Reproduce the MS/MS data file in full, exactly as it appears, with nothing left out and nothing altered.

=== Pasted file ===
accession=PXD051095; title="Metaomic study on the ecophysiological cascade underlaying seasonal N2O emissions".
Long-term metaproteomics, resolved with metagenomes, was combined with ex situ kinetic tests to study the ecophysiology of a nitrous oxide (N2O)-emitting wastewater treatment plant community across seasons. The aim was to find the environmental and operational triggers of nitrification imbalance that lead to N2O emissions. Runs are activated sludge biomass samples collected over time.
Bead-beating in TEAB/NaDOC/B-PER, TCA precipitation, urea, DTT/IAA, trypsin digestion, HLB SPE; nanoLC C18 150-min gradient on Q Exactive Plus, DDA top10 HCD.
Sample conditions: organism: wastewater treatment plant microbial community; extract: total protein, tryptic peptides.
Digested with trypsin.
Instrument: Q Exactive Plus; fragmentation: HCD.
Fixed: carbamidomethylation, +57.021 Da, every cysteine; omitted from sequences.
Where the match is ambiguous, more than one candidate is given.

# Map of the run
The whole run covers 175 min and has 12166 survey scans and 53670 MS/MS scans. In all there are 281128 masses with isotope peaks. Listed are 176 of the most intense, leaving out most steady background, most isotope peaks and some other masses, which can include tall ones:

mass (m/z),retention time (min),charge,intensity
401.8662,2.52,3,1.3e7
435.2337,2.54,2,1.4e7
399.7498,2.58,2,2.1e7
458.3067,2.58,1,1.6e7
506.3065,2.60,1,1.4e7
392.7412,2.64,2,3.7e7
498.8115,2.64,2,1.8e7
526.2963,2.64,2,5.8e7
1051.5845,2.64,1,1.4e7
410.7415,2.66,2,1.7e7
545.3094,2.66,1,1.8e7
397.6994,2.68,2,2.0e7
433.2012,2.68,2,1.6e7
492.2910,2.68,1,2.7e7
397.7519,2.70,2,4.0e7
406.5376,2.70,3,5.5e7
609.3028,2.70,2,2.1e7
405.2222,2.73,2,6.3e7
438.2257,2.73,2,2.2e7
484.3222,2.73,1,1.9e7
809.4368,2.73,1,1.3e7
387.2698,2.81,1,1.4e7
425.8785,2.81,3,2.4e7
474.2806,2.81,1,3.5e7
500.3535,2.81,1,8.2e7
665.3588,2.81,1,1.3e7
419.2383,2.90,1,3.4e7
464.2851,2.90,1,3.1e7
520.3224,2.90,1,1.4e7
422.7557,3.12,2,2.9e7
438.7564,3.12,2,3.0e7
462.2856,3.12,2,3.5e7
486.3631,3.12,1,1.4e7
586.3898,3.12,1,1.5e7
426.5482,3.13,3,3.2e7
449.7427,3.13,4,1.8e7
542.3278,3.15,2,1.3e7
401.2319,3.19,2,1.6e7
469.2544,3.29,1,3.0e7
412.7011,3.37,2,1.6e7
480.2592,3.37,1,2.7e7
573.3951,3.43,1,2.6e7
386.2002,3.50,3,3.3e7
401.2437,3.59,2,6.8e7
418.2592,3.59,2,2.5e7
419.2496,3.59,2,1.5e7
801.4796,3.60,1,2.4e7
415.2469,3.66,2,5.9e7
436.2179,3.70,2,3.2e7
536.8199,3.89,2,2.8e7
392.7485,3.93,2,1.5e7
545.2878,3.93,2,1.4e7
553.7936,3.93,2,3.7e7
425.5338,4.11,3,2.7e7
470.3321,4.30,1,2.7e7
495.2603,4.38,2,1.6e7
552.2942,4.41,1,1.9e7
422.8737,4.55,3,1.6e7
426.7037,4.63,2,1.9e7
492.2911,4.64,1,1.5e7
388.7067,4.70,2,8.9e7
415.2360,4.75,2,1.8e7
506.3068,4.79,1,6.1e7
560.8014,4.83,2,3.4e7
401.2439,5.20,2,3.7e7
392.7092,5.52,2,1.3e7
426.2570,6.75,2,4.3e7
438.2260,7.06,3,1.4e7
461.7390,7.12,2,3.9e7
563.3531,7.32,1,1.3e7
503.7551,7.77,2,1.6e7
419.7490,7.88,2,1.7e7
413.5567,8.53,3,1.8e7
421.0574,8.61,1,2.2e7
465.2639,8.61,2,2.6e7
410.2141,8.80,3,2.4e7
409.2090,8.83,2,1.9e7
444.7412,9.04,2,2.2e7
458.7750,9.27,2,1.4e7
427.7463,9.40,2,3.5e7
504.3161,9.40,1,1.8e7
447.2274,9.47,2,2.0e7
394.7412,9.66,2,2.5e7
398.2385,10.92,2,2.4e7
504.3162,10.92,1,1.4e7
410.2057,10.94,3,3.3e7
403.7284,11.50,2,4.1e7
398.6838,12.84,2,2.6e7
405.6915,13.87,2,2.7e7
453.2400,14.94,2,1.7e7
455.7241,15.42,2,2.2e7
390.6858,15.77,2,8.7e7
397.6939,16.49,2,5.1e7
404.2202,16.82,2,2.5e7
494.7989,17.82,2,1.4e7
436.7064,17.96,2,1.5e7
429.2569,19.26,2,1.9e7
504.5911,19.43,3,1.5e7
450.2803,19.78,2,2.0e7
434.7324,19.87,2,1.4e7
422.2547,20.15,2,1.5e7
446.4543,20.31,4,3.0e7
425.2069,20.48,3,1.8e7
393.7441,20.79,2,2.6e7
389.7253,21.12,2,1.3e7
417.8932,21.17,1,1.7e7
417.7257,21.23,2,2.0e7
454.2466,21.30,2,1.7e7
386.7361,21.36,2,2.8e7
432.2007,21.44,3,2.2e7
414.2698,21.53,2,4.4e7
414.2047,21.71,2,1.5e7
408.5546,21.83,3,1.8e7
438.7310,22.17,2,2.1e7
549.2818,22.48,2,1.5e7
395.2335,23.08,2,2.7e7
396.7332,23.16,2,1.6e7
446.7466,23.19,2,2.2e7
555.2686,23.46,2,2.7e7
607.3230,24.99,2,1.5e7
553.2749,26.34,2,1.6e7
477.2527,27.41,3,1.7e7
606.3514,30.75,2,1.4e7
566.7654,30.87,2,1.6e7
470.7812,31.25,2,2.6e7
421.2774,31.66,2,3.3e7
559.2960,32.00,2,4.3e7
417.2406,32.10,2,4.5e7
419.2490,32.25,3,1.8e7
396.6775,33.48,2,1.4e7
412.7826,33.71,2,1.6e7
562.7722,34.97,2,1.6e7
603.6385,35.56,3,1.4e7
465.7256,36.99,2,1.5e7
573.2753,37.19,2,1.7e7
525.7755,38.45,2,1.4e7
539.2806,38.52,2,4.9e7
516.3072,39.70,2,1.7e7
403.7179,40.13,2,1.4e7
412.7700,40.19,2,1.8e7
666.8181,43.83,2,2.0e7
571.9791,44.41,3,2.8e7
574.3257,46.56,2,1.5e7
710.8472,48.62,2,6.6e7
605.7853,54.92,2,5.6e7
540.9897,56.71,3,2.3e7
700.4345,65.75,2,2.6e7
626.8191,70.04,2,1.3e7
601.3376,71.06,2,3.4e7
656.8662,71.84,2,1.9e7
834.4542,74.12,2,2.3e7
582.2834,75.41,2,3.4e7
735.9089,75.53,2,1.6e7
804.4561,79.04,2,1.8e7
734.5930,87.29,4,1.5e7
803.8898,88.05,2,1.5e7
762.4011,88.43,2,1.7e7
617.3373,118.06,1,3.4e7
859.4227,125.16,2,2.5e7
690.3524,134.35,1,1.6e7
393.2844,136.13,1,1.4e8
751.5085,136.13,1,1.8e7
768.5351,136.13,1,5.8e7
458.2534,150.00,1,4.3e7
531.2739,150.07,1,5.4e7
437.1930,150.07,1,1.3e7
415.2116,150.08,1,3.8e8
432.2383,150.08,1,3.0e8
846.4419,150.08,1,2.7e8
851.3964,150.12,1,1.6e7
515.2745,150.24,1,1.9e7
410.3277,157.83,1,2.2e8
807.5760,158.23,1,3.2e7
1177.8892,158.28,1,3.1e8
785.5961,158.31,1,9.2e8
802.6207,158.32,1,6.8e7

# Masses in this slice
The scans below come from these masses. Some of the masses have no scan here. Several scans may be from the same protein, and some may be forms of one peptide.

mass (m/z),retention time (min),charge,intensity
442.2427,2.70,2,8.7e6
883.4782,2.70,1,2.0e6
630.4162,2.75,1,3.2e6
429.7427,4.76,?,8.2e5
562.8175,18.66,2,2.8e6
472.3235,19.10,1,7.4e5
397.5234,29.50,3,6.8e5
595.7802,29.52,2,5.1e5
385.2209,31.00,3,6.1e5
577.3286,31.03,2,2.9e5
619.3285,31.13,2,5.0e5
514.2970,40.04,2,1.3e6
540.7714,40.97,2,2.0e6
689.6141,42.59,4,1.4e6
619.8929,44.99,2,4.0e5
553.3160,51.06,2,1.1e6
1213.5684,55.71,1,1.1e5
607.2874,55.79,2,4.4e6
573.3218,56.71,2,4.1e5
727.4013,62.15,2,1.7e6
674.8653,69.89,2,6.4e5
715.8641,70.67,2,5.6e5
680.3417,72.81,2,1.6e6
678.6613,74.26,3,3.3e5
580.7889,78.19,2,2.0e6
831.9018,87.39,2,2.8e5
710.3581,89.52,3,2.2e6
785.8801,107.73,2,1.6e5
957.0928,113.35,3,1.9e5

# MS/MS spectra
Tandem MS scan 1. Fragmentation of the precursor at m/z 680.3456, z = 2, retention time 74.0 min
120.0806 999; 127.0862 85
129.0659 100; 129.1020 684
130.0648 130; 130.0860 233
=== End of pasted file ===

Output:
accession=PXD051095; title="Metaomic study on the ecophysiological cascade underlaying seasonal N2O emissions".
Long-term metaproteomics, resolved with metagenomes, was combined with ex situ kinetic tests to study the ecophysiology of a nitrous oxide (N2O)-emitting wastewater treatment plant community across seasons. The aim was to find the environmental and operational triggers of nitrification imbalance that lead to N2O emissions. Runs are activated sludge biomass samples collected over time.
Bead-beating in TEAB/NaDOC/B-PER, TCA precipitation, urea, DTT/IAA, trypsin digestion, HLB SPE; nanoLC C18 150-min gradient on Q Exactive Plus, DDA top10 HCD.
Sample conditions: organism: wastewater treatment plant microbial community; extract: total protein, tryptic peptides.
Digested with trypsin.
Instrument: Q Exactive Plus; fragmentation: HCD.
Fixed: carbamidomethylation, +57.021 Da, every cysteine; omitted from sequences.
Where the match is ambiguous, more than one candidate is given.

# Map of the run
The whole run covers 175 min and has 12166 survey scans and 53670 MS/MS scans. In all there are 281128 masses with isotope peaks. Listed are 176 of the most intense, leaving out most steady background, most isotope peaks and some other masses, which can include tall ones:

mass (m/z),retention time (min),charge,intensity
401.8662,2.52,3,1.3e7
435.2337,2.54,2,1.4e7
399.7498,2.58,2,2.1e7
458.3067,2.58,1,1.6e7
506.3065,2.60,1,1.4e7
392.7412,2.64,2,3.7e7
498.8115,2.64,2,1.8e7
526.2963,2.64,2,5.8e7
1051.5845,2.64,1,1.4e7
410.7415,2.66,2,1.7e7
545.3094,2.66,1,1.8e7
397.6994,2.68,2,2.0e7
433.2012,2.68,2,1.6e7
492.2910,2.68,1,2.7e7
397.7519,2.70,2,4.0e7
406.5376,2.70,3,5.5e7
609.3028,2.70,2,2.1e7
405.2222,2.73,2,6.3e7
438.2257,2.73,2,2.2e7
484.3222,2.73,1,1.9e7
809.4368,2.73,1,1.3e7
387.2698,2.81,1,1.4e7
425.8785,2.81,3,2.4e7
474.2806,2.81,1,3.5e7
500.3535,2.81,1,8.2e7
665.3588,2.81,1,1.3e7
419.2383,2.90,1,3.4e7
464.2851,2.90,1,3.1e7
520.3224,2.90,1,1.4e7
422.7557,3.12,2,2.9e7
438.7564,3.12,2,3.0e7
462.2856,3.12,2,3.5e7
486.3631,3.12,1,1.4e7
586.3898,3.12,1,1.5e7
426.5482,3.13,3,3.2e7
449.7427,3.13,4,1.8e7
542.3278,3.15,2,1.3e7
401.2319,3.19,2,1.6e7
469.2544,3.29,1,3.0e7
412.7011,3.37,2,1.6e7
480.2592,3.37,1,2.7e7
573.3951,3.43,1,2.6e7
386.2002,3.50,3,3.3e7
401.2437,3.59,2,6.8e7
418.2592,3.59,2,2.5e7
419.2496,3.59,2,1.5e7
801.4796,3.60,1,2.4e7
415.2469,3.66,2,5.9e7
436.2179,3.70,2,3.2e7
536.8199,3.89,2,2.8e7
392.7485,3.93,2,1.5e7
545.2878,3.93,2,1.4e7
553.7936,3.93,2,3.7e7
425.5338,4.11,3,2.7e7
470.3321,4.30,1,2.7e7
495.2603,4.38,2,1.6e7
552.2942,4.41,1,1.9e7
422.8737,4.55,3,1.6e7
426.7037,4.63,2,1.9e7
492.2911,4.64,1,1.5e7
388.7067,4.70,2,8.9e7
415.2360,4.75,2,1.8e7
506.3068,4.79,1,6.1e7
560.8014,4.83,2,3.4e7
401.2439,5.20,2,3.7e7
392.7092,5.52,2,1.3e7
426.2570,6.75,2,4.3e7
438.2260,7.06,3,1.4e7
461.7390,7.12,2,3.9e7
563.3531,7.32,1,1.3e7
503.7551,7.77,2,1.6e7
419.7490,7.88,2,1.7e7
413.5567,8.53,3,1.8e7
421.0574,8.61,1,2.2e7
465.2639,8.61,2,2.6e7
410.2141,8.80,3,2.4e7
409.2090,8.83,2,1.9e7
444.7412,9.04,2,2.2e7
458.7750,9.27,2,1.4e7
427.7463,9.40,2,3.5e7
504.3161,9.40,1,1.8e7
447.2274,9.47,2,2.0e7
394.7412,9.66,2,2.5e7
398.2385,10.92,2,2.4e7
504.3162,10.92,1,1.4e7
410.2057,10.94,3,3.3e7
403.7284,11.50,2,4.1e7
398.6838,12.84,2,2.6e7
405.6915,13.87,2,2.7e7
453.2400,14.94,2,1.7e7
455.7241,15.42,2,2.2e7
390.6858,15.77,2,8.7e7
397.6939,16.49,2,5.1e7
404.2202,16.82,2,2.5e7
494.7989,17.82,2,1.4e7
436.7064,17.96,2,1.5e7
429.2569,19.26,2,1.9e7
504.5911,19.43,3,1.5e7
450.2803,19.78,2,2.0e7
434.7324,19.87,2,1.4e7
422.2547,20.15,2,1.5e7
446.4543,20.31,4,3.0e7
425.2069,20.48,3,1.8e7
393.7441,20.79,2,2.6e7
389.7253,21.12,2,1.3e7
417.8932,21.17,1,1.7e7
417.7257,21.23,2,2.0e7
454.2466,21.30,2,1.7e7
386.7361,21.36,2,2.8e7
432.2007,21.44,3,2.2e7
414.2698,21.53,2,4.4e7
414.2047,21.71,2,1.5e7
408.5546,21.83,3,1.8e7
438.7310,22.17,2,2.1e7
549.2818,22.48,2,1.5e7
395.2335,23.08,2,2.7e7
396.7332,23.16,2,1.6e7
446.7466,23.19,2,2.2e7
555.2686,23.46,2,2.7e7
607.3230,24.99,2,1.5e7
553.2749,26.34,2,1.6e7
477.2527,27.41,3,1.7e7
606.3514,30.75,2,1.4e7
566.7654,30.87,2,1.6e7
470.7812,31.25,2,2.6e7
421.2774,31.66,2,3.3e7
559.2960,32.00,2,4.3e7
417.2406,32.10,2,4.5e7
419.2490,32.25,3,1.8e7
396.6775,33.48,2,1.4e7
412.7826,33.71,2,1.6e7
562.7722,34.97,2,1.6e7
603.6385,35.56,3,1.4e7
465.7256,36.99,2,1.5e7
573.2753,37.19,2,1.7e7
525.7755,38.45,2,1.4e7
539.2806,38.52,2,4.9e7
516.3072,39.70,2,1.7e7
403.7179,40.13,2,1.4e7
412.7700,40.19,2,1.8e7
666.8181,43.83,2,2.0e7
571.9791,44.41,3,2.8e7
574.3257,46.56,2,1.5e7
710.8472,48.62,2,6.6e7
605.7853,54.92,2,5.6e7
540.9897,56.71,3,2.3e7
700.4345,65.75,2,2.6e7
626.8191,70.04,2,1.3e7
601.3376,71.06,2,3.4e7
656.8662,71.84,2,1.9e7
834.4542,74.12,2,2.3e7
582.2834,75.41,2,3.4e7
735.9089,75.53,2,1.6e7
804.4561,79.04,2,1.8e7
734.5930,87.29,4,1.5e7
803.8898,88.05,2,1.5e7
762.4011,88.43,2,1.7e7
617.3373,118.06,1,3.4e7
859.4227,125.16,2,2.5e7
690.3524,134.35,1,1.6e7
393.2844,136.13,1,1.4e8
751.5085,136.13,1,1.8e7
768.5351,136.13,1,5.8e7
458.2534,150.00,1,4.3e7
531.2739,150.07,1,5.4e7
437.1930,150.07,1,1.3e7
415.2116,150.08,1,3.8e8
432.2383,150.08,1,3.0e8
846.4419,150.08,1,2.7e8
851.3964,150.12,1,1.6e7
515.2745,150.24,1,1.9e7
410.3277,157.83,1,2.2e8
807.5760,158.23,1,3.2e7
1177.8892,158.28,1,3.1e8
785.5961,158.31,1,9.2e8
802.6207,158.32,1,6.8e7

# Masses in this slice
The scans below come from these masses. Some of the masses have no scan here. Several scans may be from the same protein, and some may be forms of one peptide.

mass (m/z),retention time (min),charge,intensity
442.2427,2.70,2,8.7e6
883.4782,2.70,1,2.0e6
630.4162,2.75,1,3.2e6
429.7427,4.76,?,8.2e5
562.8175,18.66,2,2.8e6
472.3235,19.10,1,7.4e5
397.5234,29.50,3,6.8e5
595.7802,29.52,2,5.1e5
385.2209,31.00,3,6.1e5
577.3286,31.03,2,2.9e5
619.3285,31.13,2,5.0e5
514.2970,40.04,2,1.3e6
540.7714,40.97,2,2.0e6
689.6141,42.59,4,1.4e6
619.8929,44.99,2,4.0e5
553.3160,51.06,2,1.1e6
1213.5684,55.71,1,1.1e5
607.2874,55.79,2,4.4e6
573.3218,56.71,2,4.1e5
727.4013,62.15,2,1.7e6
674.8653,69.89,2,6.4e5
715.8641,70.67,2,5.6e5
680.3417,72.81,2,1.6e6
678.6613,74.26,3,3.3e5
580.7889,78.19,2,2.0e6
831.9018,87.39,2,2.8e5
710.3581,89.52,3,2.2e6
785.8801,107.73,2,1.6e5
957.0928,113.35,3,1.9e5

# MS/MS spectra
Tandem MS scan 1. Fragmentation of the precursor at m/z 680.3456, z = 2, retention time 74.0 min
120.0806 999; 127.0862 85
129.0659 100; 129.1020 684
130.0648 130; 130.0860 233